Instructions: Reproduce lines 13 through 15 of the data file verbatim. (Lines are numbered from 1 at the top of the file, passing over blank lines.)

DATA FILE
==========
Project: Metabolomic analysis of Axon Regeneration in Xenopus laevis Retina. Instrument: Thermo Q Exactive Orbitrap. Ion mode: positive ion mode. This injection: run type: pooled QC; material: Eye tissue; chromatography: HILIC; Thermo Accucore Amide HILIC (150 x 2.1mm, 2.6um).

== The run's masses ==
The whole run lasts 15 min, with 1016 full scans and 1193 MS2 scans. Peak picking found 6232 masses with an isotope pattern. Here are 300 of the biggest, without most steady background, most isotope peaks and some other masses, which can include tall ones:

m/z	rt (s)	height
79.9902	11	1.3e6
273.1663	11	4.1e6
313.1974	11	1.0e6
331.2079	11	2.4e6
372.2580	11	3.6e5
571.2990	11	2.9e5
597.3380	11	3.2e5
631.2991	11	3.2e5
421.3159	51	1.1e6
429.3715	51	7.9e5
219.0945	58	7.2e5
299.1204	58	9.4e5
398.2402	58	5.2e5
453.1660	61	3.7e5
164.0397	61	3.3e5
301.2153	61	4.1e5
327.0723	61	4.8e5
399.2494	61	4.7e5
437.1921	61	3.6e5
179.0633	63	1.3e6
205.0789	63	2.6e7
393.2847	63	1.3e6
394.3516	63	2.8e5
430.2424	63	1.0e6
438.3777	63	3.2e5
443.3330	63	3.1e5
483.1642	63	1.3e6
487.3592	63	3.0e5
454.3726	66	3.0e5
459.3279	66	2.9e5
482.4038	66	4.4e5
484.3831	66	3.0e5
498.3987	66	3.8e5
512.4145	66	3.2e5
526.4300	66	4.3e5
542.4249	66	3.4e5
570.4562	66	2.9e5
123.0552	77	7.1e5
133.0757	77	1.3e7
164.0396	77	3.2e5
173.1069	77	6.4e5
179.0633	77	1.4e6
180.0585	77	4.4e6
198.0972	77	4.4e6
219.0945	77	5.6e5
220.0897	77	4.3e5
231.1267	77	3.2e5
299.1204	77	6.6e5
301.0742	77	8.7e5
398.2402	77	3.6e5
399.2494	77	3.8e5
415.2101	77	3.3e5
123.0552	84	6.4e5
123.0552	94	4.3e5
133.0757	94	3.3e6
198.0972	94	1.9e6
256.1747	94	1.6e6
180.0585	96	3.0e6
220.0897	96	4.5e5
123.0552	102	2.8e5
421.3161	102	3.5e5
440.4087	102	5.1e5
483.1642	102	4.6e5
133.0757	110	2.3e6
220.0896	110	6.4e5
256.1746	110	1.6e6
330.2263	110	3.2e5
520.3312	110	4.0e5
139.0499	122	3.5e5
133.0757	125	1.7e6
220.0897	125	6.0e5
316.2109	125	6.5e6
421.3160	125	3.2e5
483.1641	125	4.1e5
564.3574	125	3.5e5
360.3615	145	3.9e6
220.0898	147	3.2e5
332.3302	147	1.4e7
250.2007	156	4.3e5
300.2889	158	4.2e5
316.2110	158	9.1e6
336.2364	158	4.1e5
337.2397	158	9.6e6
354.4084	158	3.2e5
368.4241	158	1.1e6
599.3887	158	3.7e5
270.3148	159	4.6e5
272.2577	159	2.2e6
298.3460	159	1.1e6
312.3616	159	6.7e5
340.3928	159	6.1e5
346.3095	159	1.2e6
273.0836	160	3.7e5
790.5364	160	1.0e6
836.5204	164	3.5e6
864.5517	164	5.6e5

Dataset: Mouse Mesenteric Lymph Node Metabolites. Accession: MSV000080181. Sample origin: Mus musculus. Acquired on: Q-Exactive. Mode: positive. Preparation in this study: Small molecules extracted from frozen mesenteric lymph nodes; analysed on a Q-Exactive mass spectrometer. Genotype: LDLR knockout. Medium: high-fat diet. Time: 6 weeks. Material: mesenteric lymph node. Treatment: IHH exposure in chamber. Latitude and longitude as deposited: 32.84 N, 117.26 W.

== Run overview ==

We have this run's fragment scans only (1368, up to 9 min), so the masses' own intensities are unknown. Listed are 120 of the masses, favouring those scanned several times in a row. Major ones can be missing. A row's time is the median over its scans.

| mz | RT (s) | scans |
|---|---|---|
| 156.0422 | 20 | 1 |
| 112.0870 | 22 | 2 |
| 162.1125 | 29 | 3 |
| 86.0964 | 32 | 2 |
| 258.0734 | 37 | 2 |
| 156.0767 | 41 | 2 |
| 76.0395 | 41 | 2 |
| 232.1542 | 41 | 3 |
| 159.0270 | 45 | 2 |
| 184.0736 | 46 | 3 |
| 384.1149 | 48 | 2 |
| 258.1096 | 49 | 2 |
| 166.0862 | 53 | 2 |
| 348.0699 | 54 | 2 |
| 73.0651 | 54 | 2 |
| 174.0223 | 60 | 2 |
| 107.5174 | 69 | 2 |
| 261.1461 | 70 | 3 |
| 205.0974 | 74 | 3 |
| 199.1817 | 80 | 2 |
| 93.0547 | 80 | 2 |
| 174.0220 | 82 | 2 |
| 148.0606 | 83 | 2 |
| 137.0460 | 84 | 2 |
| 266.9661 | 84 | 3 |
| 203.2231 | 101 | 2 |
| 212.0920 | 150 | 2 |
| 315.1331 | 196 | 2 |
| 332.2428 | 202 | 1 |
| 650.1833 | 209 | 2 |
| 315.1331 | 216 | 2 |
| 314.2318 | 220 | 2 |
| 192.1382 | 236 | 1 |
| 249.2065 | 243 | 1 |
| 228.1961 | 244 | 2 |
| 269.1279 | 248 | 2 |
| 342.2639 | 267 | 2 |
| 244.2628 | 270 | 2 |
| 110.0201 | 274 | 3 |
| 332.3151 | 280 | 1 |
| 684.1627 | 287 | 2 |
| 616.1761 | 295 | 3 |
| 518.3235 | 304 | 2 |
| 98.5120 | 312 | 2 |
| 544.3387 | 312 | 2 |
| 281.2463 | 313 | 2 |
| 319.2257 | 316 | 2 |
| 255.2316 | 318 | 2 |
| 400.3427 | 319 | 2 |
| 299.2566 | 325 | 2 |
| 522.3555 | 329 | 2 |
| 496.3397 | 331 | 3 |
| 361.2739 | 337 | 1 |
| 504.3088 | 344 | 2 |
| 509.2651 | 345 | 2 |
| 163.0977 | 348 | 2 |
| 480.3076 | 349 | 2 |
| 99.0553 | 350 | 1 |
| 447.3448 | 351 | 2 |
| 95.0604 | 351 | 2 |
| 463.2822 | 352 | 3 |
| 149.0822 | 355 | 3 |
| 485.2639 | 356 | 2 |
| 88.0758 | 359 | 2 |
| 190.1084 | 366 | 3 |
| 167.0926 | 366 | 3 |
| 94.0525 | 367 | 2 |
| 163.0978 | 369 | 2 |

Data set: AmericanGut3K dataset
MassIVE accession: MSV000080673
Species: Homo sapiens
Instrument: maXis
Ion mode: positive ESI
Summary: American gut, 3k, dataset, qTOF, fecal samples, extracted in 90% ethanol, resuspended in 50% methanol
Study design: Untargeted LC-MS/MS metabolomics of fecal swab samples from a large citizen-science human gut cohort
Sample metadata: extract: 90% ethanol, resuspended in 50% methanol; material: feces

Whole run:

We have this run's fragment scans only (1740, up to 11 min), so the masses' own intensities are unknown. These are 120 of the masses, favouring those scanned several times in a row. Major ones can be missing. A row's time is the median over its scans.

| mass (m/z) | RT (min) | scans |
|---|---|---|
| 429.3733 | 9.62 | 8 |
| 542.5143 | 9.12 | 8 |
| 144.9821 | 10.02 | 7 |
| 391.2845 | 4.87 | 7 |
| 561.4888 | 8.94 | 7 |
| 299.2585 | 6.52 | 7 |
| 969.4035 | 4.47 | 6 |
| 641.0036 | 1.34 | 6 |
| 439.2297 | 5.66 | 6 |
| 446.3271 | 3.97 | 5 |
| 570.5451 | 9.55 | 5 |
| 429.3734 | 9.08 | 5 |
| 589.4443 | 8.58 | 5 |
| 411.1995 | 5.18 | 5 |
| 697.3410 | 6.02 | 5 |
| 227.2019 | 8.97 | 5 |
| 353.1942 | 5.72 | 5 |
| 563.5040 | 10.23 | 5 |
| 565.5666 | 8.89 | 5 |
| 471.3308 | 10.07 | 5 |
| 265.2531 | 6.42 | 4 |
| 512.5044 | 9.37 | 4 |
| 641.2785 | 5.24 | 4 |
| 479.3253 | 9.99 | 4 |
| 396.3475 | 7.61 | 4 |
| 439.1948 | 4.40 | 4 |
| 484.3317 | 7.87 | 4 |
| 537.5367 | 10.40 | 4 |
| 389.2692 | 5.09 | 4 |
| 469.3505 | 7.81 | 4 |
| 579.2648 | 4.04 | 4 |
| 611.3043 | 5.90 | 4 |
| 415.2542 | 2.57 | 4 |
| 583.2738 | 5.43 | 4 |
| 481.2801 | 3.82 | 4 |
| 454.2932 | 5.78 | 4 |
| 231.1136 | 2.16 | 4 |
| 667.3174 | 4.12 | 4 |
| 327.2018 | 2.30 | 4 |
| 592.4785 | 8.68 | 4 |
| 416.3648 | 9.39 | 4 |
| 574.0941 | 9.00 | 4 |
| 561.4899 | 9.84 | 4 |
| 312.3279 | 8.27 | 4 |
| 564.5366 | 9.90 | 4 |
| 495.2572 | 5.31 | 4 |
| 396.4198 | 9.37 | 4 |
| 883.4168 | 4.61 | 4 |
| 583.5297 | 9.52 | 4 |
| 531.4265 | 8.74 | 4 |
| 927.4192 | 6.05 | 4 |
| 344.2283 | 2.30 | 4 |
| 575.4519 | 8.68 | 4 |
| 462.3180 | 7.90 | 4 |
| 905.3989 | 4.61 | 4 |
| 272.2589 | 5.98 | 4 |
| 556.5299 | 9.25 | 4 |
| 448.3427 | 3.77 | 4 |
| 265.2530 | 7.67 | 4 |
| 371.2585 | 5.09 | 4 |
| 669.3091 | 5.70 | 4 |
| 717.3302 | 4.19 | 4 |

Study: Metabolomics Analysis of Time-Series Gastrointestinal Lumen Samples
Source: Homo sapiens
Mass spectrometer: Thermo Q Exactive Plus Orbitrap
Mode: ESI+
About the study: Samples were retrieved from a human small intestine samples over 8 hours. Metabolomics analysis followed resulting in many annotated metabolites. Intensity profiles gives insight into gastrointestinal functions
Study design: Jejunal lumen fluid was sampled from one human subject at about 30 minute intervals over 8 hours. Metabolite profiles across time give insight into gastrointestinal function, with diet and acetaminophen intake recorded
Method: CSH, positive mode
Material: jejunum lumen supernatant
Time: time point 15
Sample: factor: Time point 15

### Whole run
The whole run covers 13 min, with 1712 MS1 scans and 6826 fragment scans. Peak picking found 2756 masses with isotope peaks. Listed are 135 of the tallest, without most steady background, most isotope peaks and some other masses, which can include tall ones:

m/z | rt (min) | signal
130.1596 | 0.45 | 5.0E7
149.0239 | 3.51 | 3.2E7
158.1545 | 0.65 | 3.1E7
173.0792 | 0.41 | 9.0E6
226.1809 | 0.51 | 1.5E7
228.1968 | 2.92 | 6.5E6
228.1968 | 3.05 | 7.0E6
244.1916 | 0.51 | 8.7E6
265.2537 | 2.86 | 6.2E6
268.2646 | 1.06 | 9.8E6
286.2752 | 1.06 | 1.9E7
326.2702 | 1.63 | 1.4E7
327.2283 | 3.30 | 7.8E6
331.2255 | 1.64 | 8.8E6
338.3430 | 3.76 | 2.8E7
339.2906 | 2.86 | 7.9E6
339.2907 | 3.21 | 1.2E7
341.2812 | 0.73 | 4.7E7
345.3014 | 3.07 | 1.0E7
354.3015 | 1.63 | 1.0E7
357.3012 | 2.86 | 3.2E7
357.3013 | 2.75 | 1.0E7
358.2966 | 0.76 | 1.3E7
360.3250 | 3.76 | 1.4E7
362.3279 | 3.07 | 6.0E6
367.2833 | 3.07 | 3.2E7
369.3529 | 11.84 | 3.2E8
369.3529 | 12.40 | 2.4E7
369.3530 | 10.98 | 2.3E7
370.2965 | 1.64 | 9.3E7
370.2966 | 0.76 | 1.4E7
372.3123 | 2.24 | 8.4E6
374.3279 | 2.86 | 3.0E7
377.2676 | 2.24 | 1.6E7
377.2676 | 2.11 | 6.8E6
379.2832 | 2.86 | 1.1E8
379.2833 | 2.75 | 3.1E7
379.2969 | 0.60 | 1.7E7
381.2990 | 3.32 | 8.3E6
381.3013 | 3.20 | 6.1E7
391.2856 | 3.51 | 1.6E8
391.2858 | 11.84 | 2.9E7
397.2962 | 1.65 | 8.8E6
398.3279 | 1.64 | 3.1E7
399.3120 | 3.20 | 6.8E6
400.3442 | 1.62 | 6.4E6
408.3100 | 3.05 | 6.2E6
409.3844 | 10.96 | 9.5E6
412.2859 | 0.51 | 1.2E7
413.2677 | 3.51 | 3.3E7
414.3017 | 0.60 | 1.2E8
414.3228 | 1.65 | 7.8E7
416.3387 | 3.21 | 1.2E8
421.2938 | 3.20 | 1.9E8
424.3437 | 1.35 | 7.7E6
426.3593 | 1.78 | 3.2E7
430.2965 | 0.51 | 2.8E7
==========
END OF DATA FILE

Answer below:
421.3159	51	1.1e6
429.3715	51	7.9e5
219.0945	58	7.2e5